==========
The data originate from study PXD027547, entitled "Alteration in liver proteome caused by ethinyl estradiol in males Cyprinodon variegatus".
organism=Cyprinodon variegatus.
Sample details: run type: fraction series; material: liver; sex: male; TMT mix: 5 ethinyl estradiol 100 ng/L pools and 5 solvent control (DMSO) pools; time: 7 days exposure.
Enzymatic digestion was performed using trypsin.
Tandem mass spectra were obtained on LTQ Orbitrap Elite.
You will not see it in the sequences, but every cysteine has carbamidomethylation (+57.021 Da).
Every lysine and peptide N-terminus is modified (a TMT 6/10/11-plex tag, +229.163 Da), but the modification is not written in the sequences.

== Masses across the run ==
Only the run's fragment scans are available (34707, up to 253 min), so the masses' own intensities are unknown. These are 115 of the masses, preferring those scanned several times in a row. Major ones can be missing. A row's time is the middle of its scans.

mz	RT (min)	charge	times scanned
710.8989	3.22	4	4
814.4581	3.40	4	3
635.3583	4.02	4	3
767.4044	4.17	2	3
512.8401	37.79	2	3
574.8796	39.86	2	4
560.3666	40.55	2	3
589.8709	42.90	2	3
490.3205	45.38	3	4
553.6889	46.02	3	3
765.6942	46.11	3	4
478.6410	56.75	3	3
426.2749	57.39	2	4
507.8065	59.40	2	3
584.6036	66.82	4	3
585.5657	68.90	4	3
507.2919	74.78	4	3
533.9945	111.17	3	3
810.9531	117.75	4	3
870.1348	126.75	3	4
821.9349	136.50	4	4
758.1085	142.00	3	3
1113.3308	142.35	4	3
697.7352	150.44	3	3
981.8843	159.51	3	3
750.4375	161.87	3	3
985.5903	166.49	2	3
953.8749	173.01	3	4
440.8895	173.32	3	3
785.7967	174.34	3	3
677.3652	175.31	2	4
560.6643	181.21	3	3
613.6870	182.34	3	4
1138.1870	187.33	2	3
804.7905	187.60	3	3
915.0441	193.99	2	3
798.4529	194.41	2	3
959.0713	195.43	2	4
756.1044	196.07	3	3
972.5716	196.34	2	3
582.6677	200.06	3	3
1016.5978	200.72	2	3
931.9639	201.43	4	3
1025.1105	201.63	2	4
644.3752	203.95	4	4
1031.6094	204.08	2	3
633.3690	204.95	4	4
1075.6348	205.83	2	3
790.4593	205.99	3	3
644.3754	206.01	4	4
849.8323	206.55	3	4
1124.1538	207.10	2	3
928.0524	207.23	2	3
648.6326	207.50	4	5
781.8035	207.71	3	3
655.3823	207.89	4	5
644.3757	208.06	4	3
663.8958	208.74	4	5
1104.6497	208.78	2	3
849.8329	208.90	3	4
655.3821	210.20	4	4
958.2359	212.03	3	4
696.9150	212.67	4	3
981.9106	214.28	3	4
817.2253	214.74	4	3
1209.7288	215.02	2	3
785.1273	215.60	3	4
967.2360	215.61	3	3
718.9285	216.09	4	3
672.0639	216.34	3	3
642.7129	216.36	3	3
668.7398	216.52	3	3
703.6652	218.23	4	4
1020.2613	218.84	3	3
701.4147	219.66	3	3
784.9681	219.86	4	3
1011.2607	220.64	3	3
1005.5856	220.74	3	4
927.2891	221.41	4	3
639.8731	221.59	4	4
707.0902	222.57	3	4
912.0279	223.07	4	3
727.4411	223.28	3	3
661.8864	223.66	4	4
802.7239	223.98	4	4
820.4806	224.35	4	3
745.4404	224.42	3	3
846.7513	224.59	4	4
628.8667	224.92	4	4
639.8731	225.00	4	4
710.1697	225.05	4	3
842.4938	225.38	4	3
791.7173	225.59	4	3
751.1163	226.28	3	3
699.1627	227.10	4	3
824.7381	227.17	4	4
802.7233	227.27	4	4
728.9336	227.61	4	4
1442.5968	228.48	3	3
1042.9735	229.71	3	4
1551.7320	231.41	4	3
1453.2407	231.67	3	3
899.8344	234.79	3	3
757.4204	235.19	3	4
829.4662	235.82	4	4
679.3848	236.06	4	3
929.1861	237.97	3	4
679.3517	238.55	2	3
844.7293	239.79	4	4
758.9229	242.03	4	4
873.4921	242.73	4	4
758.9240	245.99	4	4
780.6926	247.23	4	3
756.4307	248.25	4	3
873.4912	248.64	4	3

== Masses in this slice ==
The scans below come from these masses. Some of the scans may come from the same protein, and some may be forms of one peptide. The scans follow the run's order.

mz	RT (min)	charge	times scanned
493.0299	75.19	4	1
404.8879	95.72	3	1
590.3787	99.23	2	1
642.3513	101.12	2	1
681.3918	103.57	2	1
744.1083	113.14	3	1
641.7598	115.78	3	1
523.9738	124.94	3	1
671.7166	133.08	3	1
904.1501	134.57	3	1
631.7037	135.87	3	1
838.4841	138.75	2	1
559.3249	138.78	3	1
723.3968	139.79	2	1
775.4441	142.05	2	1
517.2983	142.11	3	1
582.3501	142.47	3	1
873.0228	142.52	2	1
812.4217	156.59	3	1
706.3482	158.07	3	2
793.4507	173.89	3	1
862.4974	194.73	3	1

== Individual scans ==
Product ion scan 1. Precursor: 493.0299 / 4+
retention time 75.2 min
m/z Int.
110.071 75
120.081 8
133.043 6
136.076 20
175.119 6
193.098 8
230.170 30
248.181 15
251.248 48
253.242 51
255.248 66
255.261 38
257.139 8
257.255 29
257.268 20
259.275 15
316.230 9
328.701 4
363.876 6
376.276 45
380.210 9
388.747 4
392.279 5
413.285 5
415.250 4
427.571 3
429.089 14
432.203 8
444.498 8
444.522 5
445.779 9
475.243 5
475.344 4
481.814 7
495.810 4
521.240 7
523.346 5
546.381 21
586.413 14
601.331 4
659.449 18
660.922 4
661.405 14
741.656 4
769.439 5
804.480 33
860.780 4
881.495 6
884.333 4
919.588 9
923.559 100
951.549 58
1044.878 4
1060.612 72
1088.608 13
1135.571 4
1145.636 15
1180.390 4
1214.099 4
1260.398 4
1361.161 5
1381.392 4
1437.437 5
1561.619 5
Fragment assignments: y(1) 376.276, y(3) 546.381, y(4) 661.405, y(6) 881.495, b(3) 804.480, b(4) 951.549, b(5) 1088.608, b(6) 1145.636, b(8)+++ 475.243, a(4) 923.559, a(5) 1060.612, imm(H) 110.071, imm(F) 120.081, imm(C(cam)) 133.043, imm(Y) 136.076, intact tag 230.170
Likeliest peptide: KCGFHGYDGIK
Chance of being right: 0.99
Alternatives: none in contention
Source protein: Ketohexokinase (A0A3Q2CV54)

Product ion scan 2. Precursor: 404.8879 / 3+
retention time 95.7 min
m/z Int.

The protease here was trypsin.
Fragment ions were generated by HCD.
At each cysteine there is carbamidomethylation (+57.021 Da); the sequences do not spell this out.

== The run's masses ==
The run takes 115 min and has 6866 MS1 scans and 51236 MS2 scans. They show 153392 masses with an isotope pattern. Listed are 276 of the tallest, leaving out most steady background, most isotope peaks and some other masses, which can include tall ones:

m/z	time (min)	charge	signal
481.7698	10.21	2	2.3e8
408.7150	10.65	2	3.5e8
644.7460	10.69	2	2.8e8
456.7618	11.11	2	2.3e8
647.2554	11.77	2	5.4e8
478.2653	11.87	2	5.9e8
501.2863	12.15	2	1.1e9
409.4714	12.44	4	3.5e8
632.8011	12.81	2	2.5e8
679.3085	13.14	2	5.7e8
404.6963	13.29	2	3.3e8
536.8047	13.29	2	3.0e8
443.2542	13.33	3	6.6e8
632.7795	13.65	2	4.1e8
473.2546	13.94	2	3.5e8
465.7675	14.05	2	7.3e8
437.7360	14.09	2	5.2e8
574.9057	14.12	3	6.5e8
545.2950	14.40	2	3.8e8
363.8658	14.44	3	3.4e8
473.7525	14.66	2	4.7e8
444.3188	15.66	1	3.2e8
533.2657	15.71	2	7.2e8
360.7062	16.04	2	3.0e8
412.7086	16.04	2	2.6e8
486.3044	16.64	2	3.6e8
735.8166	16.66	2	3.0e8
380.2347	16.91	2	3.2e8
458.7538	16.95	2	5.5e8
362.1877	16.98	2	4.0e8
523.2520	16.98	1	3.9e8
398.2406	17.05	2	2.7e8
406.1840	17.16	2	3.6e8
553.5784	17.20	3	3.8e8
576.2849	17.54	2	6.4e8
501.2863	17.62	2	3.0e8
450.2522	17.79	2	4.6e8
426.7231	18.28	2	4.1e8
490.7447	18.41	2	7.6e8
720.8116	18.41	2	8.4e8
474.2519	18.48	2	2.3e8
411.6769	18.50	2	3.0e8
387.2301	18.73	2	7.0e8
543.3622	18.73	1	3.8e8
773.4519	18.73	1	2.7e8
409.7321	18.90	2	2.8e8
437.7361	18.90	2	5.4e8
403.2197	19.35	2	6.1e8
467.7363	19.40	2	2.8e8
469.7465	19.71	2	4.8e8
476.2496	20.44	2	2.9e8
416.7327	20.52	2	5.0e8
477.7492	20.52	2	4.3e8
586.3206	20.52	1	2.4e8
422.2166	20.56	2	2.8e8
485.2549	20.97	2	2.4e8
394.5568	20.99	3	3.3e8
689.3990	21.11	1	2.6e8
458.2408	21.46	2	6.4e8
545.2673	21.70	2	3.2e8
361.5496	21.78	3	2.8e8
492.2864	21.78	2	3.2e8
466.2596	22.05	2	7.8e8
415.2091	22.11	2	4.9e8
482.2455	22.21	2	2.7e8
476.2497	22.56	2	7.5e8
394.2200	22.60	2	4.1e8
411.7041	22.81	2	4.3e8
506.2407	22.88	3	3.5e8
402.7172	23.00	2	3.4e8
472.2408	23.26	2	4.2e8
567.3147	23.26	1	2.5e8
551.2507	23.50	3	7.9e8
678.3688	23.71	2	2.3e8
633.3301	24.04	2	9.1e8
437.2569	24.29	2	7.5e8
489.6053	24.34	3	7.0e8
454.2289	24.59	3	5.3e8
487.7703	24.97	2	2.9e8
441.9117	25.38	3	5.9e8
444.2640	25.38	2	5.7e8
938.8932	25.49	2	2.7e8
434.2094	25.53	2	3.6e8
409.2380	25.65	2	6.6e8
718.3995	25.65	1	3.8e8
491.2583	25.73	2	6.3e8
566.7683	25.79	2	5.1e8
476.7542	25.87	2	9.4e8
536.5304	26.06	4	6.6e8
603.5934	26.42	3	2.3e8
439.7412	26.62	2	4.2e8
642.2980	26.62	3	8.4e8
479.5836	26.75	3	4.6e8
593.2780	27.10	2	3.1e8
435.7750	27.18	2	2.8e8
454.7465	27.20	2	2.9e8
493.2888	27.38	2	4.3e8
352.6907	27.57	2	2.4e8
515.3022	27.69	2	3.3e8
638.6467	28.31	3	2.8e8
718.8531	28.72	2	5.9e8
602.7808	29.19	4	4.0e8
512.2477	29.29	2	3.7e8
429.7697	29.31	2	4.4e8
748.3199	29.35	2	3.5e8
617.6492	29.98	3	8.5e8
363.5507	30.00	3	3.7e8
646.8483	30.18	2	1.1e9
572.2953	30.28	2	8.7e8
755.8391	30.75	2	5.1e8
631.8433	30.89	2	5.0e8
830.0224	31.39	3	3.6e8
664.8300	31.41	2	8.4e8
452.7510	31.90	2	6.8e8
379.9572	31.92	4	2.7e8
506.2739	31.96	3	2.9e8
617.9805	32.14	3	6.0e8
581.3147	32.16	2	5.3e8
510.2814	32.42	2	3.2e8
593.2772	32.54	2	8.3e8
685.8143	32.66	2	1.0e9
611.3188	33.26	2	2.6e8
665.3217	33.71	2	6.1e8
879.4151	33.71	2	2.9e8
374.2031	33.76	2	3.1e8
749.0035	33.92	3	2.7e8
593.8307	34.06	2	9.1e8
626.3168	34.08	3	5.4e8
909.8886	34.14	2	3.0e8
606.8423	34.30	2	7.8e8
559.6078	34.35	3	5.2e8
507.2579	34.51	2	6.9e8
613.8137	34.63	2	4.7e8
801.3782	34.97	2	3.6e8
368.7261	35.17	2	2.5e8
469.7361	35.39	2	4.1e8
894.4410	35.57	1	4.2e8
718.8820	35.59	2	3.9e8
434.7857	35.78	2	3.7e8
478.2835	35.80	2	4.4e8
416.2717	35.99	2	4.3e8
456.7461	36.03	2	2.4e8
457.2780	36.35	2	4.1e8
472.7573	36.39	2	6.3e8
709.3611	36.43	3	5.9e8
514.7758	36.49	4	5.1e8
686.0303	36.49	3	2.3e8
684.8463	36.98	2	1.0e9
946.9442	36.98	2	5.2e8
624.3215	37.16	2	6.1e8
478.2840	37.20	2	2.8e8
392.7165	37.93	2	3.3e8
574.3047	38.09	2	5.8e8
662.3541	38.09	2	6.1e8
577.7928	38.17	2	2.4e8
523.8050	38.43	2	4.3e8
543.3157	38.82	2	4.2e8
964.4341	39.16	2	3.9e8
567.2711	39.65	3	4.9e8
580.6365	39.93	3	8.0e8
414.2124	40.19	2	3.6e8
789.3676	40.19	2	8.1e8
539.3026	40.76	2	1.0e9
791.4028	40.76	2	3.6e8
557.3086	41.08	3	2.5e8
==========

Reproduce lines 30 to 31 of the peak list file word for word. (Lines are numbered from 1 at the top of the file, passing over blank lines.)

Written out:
870.1348	126.75	3	4
821.9349	136.50	4	4